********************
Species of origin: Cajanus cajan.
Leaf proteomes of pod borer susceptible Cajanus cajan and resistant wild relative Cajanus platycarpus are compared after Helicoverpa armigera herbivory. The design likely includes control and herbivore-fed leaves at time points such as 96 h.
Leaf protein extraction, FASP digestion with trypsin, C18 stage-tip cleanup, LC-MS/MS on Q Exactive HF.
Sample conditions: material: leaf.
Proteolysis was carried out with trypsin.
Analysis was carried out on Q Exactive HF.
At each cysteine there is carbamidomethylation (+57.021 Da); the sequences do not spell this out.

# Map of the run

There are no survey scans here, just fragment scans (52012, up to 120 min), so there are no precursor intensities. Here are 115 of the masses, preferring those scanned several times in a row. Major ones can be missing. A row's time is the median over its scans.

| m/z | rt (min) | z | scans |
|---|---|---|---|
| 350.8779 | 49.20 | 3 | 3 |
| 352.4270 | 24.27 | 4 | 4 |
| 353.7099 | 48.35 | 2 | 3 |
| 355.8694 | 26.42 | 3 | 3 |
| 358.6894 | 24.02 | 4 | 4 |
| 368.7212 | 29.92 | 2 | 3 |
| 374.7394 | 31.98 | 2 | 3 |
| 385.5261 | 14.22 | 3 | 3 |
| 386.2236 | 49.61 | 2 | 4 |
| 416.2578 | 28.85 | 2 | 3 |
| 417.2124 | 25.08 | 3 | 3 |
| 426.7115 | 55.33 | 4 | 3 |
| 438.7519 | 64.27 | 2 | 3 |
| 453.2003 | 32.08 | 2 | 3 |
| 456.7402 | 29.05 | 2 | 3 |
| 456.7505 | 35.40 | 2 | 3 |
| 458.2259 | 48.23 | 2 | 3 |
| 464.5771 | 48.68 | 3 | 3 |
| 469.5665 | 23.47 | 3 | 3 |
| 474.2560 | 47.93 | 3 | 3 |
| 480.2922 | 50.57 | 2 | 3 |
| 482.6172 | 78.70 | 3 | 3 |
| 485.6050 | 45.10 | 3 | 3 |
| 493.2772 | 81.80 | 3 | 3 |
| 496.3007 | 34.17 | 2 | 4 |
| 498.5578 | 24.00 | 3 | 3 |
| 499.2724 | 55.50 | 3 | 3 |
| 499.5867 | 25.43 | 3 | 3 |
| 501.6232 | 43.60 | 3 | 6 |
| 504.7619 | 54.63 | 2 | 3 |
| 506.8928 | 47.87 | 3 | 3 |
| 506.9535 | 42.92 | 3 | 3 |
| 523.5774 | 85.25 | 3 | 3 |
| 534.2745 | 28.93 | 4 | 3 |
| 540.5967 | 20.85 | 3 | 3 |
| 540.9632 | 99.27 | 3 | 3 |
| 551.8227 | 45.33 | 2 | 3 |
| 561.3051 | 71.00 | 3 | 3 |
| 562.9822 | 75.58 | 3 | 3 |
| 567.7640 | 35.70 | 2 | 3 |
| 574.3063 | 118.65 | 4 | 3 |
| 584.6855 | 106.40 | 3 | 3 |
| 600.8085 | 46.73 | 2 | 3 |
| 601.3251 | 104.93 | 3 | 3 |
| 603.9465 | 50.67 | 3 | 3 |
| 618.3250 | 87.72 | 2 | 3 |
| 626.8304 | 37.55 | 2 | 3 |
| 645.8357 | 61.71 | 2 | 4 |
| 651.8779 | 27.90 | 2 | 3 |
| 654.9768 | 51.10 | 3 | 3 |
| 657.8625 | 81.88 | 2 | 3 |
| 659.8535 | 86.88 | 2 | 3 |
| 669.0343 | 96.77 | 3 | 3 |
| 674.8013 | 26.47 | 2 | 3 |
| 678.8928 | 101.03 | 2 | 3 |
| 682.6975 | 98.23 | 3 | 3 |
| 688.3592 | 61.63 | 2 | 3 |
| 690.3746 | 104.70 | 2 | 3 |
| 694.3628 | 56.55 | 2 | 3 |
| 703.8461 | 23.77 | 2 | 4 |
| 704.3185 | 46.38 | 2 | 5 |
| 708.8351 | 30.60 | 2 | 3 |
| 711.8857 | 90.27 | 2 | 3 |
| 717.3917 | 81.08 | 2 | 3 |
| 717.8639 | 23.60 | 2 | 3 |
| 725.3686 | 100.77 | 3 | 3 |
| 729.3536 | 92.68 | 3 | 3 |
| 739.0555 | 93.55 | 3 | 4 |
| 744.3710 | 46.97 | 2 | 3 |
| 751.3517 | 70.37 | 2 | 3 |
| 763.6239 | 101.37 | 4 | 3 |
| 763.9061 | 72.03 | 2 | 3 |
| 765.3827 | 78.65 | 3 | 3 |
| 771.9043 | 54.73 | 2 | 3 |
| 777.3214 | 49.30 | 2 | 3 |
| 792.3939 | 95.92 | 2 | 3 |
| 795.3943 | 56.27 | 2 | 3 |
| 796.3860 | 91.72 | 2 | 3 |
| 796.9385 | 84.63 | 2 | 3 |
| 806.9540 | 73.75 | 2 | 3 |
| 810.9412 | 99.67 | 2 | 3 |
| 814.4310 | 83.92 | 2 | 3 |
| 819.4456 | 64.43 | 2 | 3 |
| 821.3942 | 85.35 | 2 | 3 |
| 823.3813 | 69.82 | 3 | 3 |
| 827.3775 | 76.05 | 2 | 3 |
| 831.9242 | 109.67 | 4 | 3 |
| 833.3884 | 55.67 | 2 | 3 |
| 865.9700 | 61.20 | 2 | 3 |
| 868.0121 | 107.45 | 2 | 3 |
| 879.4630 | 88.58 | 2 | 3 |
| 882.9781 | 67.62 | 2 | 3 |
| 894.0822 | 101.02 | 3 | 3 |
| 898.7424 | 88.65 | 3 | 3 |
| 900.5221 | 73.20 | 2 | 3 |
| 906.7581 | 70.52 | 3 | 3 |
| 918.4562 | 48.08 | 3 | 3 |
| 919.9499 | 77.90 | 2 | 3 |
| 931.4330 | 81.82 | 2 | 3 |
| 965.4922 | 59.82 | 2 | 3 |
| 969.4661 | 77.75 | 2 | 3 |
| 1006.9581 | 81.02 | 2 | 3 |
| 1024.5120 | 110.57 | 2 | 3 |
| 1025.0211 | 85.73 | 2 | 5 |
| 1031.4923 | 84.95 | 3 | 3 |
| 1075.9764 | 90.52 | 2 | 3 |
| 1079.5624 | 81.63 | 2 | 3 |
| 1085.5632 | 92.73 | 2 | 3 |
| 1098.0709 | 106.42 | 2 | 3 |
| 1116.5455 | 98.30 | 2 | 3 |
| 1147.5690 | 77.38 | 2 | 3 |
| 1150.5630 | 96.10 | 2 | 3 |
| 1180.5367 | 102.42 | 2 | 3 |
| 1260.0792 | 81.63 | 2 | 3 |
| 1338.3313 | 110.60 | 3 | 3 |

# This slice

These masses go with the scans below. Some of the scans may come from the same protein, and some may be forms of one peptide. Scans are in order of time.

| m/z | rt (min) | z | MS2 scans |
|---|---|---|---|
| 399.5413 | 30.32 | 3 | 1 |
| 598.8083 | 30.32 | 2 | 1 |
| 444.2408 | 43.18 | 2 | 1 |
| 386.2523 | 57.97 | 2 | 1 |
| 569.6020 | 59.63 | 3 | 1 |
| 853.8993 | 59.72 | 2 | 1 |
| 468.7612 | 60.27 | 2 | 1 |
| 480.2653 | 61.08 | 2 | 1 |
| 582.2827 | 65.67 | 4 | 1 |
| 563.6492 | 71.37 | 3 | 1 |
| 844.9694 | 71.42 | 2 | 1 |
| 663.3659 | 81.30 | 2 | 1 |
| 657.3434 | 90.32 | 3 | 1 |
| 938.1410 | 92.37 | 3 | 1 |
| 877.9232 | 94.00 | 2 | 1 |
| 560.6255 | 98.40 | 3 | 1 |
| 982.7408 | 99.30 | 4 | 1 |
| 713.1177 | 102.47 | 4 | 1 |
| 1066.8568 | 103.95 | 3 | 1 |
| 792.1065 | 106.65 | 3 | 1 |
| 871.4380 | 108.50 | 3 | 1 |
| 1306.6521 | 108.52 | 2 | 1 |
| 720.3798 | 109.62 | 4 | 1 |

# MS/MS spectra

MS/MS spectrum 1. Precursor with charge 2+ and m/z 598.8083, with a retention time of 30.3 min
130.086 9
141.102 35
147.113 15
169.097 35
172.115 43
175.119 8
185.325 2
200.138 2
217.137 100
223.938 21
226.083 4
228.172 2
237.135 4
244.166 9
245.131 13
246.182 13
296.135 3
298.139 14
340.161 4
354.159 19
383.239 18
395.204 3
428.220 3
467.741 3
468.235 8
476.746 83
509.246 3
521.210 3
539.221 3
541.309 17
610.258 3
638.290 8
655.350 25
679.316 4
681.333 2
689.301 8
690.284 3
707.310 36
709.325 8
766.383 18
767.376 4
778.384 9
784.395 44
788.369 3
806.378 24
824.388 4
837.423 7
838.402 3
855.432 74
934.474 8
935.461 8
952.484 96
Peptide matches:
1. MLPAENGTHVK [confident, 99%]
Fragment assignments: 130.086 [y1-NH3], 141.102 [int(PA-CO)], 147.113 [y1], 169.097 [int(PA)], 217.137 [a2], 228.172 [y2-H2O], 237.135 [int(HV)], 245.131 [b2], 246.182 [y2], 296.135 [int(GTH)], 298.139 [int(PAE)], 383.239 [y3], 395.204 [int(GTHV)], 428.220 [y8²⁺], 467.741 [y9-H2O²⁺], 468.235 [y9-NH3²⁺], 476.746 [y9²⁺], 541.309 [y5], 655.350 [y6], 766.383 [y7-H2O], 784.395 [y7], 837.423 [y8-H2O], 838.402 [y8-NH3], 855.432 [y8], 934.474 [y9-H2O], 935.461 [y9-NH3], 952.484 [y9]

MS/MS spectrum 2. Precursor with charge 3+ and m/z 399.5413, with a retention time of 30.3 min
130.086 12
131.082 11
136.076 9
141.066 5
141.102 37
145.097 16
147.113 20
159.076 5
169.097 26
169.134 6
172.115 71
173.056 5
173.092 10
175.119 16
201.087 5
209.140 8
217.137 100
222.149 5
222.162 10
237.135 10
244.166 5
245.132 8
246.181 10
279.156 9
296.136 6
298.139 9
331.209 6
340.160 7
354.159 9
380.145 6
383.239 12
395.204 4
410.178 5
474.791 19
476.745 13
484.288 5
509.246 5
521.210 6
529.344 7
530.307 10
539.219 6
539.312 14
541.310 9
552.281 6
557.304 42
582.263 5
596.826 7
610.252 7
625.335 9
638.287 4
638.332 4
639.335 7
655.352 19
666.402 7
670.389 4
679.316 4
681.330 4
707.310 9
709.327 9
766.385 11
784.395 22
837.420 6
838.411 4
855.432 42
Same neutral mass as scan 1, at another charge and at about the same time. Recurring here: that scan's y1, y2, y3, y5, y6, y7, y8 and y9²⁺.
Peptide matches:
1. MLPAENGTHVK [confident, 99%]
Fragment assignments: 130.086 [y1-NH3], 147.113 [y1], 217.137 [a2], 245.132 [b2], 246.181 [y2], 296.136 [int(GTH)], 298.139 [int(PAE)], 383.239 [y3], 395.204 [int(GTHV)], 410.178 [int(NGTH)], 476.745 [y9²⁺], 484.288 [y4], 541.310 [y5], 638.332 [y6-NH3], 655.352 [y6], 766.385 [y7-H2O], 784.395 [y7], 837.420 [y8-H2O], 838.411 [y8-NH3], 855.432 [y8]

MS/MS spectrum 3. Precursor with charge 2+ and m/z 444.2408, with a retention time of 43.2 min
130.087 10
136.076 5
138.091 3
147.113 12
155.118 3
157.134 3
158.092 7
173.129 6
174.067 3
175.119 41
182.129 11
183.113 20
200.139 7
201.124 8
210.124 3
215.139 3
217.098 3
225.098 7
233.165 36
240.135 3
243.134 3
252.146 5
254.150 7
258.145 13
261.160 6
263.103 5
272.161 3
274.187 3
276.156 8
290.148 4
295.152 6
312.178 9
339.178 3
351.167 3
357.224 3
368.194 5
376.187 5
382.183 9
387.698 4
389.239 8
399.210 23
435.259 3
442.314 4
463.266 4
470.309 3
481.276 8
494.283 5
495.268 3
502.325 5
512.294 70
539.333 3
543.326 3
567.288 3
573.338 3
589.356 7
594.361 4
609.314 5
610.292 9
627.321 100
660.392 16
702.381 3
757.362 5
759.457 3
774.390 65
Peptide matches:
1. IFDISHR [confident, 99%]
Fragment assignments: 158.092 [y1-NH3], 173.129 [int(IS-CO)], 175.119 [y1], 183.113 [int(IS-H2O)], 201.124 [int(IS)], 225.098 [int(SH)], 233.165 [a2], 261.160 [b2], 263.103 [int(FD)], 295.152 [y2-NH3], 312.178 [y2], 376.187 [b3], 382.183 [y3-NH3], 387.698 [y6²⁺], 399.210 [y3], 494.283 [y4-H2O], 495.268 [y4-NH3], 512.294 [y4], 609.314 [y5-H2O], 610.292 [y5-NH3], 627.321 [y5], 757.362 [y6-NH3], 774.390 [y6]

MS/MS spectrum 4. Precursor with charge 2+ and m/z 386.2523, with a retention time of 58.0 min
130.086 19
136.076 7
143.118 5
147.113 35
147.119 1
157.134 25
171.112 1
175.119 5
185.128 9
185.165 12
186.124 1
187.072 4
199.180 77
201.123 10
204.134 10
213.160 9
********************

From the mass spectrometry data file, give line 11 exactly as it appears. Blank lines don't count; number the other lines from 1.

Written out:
|---|---|---|---|